From Publishers Weekly
The South African statesman and former political prisoner bares his mind and soul in this inspiring collection of writings and interviews. Culled from Mandela's letters, notebooks, taped conversations, prison diaries, calendars, and an unfinished autobiography, the material includes reminiscences of the antiapartheid movement, lessons in revolutionary theory gleaned from his guerrilla training, vignettes of prison life, seething protests to authorities, tender missives to loved ones, canny political strategizing and quiet philosophical reflections. The entries recall moments of high drama, days of dreary routine and interludes of random strangeness, including a prison screening of Revenge of the Nerds. Mandela registers his anger at the humiliations and hardships imposed on him by apartheid, and his anguish over his long separation from his family (officials even denied his requests to attend his mother's and son's funerals). But what comes through most strongly is his steadfast resolve--"the knowledge that in your day you did your duty and lived up to the expectations of your fellow man is in itself a reward"--and a shrewd, ebullient humanity that finds and embraces the good even in his prison guards. The result is a moving account of Mandela's struggle and a testament to his triumph. Photos. (Oct.)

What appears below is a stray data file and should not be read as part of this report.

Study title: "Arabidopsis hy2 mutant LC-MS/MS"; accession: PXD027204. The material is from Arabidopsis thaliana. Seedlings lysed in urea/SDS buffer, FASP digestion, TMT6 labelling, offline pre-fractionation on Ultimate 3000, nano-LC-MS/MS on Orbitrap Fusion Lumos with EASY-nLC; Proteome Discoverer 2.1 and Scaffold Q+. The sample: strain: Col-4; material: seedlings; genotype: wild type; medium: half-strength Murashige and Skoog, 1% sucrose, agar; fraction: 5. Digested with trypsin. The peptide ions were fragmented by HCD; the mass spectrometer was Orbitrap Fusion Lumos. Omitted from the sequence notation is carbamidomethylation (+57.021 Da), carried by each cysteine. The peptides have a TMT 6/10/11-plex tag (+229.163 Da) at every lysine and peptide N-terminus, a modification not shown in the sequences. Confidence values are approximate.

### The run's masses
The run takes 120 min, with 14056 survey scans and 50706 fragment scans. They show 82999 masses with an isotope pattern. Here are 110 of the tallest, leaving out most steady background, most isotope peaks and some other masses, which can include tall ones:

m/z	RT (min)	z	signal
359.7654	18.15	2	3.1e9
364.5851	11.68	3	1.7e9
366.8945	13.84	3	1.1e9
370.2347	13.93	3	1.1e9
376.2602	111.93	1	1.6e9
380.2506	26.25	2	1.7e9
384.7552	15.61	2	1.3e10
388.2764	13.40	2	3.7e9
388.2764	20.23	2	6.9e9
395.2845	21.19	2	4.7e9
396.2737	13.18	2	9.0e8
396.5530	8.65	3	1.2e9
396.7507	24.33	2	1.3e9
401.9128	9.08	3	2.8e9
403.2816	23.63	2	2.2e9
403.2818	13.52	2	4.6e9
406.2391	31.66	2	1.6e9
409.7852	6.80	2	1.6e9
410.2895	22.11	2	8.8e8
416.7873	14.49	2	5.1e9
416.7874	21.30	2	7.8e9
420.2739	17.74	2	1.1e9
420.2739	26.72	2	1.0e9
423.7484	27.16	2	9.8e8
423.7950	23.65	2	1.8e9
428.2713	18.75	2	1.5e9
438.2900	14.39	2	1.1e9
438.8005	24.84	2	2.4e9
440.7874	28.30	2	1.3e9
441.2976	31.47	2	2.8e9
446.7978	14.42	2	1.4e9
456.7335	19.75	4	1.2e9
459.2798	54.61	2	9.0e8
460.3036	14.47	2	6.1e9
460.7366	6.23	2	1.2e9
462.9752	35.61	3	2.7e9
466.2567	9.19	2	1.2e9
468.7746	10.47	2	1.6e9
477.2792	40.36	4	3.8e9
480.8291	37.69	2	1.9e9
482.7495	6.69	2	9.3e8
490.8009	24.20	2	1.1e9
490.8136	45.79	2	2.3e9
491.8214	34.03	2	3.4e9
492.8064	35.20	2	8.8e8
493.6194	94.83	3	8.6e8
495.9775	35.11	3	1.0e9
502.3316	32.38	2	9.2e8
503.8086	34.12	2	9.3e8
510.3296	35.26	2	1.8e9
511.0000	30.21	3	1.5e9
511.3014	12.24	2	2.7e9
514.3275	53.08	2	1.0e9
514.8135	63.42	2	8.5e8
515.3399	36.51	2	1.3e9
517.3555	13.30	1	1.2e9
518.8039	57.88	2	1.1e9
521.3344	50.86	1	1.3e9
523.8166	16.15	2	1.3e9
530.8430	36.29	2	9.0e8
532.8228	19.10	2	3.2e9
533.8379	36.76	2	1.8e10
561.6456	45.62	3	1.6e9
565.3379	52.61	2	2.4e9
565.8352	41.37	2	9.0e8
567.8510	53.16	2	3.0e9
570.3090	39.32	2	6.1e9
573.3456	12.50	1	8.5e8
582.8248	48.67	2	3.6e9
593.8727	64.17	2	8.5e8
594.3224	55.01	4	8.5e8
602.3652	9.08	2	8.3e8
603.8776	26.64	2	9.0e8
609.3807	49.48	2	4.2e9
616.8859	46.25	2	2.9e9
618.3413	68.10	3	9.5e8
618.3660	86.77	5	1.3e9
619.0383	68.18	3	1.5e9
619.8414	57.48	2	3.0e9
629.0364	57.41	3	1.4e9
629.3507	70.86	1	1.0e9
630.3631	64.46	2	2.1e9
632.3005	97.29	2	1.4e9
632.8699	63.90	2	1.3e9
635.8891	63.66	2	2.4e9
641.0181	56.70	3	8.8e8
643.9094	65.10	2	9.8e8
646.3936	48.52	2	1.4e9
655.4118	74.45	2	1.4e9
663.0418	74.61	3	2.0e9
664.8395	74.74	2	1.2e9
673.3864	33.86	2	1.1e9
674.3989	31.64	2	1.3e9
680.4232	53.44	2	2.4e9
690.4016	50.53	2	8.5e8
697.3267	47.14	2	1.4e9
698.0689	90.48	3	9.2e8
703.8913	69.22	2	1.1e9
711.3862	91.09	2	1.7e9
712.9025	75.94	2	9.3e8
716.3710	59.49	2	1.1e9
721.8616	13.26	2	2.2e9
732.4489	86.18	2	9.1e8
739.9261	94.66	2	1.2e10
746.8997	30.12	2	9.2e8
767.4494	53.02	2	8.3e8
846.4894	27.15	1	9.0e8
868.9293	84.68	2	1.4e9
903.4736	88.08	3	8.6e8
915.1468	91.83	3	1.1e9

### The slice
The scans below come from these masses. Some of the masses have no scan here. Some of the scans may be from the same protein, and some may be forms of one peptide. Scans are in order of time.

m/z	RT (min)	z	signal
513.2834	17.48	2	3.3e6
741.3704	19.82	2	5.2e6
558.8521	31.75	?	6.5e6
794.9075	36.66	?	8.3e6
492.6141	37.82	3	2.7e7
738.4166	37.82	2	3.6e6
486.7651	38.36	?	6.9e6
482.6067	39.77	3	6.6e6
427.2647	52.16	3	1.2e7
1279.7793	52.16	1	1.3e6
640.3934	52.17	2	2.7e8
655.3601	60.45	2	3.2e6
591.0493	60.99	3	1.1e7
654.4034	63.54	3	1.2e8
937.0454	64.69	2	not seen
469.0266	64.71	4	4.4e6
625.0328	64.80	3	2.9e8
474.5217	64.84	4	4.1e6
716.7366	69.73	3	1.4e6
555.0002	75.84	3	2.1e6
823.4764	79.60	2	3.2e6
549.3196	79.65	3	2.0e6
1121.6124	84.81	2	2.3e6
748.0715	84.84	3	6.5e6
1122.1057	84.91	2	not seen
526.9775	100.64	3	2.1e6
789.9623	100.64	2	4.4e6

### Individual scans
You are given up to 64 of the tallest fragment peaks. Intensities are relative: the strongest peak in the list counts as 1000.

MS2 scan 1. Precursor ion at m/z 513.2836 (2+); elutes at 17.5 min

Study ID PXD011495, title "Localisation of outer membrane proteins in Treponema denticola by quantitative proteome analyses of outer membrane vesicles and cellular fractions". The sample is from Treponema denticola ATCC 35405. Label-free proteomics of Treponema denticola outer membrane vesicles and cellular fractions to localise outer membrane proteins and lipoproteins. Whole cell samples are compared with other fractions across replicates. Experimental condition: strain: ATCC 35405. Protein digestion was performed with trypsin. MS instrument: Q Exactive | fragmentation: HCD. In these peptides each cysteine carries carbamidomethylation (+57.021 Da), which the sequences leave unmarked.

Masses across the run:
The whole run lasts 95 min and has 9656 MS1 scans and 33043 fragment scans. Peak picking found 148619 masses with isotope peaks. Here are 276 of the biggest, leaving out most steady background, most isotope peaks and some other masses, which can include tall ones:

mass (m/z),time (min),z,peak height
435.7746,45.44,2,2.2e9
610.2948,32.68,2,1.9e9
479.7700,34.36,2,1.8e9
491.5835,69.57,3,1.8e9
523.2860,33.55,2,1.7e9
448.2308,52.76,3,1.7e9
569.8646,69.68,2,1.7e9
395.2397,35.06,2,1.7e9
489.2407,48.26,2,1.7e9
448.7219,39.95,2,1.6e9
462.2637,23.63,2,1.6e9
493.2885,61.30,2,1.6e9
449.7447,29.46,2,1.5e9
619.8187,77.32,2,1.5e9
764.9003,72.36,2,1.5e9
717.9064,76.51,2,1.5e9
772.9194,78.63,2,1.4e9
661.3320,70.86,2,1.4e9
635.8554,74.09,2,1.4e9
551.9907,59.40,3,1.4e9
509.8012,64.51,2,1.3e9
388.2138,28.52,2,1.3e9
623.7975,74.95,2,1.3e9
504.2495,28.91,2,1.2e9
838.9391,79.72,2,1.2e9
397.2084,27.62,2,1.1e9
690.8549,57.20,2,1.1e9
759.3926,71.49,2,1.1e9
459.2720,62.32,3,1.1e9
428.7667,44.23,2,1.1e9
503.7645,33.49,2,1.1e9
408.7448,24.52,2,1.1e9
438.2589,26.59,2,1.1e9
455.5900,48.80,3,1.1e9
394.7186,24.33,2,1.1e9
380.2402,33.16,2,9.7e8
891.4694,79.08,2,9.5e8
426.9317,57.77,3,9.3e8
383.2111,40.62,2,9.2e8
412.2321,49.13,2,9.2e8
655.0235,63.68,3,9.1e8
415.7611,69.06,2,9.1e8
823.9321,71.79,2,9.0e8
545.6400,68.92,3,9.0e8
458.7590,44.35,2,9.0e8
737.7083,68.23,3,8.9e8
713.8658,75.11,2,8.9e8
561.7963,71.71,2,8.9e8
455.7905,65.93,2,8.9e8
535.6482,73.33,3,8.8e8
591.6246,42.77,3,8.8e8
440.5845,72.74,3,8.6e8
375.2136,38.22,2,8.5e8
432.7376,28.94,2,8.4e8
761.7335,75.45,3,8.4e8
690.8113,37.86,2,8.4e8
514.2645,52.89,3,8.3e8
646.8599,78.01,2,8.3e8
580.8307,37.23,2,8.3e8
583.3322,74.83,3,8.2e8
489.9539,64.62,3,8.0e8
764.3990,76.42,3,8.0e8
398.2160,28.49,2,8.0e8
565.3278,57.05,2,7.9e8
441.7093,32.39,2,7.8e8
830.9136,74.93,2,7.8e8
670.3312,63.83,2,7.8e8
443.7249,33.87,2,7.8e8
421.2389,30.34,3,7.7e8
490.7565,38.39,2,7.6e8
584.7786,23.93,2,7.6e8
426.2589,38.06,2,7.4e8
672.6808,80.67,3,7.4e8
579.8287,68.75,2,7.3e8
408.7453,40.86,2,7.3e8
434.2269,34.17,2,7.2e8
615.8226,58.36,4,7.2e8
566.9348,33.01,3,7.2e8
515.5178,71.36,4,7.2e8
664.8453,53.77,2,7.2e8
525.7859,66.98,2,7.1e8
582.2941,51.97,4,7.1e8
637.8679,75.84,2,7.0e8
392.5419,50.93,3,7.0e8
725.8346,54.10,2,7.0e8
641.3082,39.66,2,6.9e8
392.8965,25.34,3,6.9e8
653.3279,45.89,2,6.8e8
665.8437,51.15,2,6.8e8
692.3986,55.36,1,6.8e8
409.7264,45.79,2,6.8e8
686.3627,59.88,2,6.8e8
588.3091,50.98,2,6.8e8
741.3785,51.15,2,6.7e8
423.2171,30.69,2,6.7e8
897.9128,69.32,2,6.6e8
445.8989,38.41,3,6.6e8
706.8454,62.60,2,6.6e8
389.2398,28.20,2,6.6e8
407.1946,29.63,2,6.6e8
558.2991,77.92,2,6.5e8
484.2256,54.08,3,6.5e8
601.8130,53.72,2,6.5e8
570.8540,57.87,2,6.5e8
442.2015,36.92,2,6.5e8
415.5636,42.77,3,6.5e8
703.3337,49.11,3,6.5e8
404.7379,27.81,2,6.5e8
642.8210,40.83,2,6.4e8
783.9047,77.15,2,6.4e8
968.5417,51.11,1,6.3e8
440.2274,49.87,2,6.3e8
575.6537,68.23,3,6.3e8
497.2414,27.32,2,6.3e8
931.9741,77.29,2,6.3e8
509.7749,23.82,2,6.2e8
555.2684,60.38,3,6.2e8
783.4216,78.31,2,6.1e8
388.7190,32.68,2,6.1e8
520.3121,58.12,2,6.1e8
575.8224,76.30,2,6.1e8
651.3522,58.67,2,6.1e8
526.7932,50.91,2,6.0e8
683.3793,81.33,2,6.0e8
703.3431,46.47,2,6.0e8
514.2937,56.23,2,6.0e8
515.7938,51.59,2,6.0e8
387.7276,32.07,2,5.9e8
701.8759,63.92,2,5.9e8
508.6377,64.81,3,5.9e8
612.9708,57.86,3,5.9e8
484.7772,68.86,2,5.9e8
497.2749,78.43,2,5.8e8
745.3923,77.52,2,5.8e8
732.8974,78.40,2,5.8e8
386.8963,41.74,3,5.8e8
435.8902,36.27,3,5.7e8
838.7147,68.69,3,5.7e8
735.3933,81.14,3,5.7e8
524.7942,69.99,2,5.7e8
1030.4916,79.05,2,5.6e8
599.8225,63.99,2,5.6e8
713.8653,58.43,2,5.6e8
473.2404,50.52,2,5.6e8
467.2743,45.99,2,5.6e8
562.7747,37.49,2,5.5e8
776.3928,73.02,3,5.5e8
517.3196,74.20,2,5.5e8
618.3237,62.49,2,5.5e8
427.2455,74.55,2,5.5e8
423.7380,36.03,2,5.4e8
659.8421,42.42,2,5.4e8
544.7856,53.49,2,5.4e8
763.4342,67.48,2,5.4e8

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He has been called the most famous person in the world. Certainly for 27 years he was the most famous prisoner until his release in 1990 and then his election in 1994 as the first president of a democratic South Africa. He was welcomed by the pope, the queen, and world leaders everywhere. But even with the shelves of books by and about him, this volume of personal papers, published worldwide in 21 editions and languages, adds much that has never been said before about Nelson Mandela, including diary entries from his time in the underground, debates about passive resistance and guerrilla warfare, letters from prison, and recorded reminiscences with former fellow prisoners. Mandela knew that his letters, even those to his young daughters, might not get past the prison censors, so he kept copies in a journal that was always with him. Now official archivists have arranged this material chronologically, including some facsimiles in Mandela’s own handwriting. Yes, readers will skip some of the bits and pieces, but not much. He is as eloquent about the personal, such as his two-year “honeymoon” with his wife, Winnie (“We kept warning each other we were living on borrowed time”), as he is about the universal (his letter from Robben Island to the authorities about the rights of prisoners). Sure to spark debate is Mandela’s answer to the famous criticism that he hurt his family to help the nation: he had to do it because “hundreds, millions, in our country are suffering.” With a foreword by Barack Obama, this insightful volume includes a time line, map, and detailed notes on related people, places, and events. --Hazel Rochman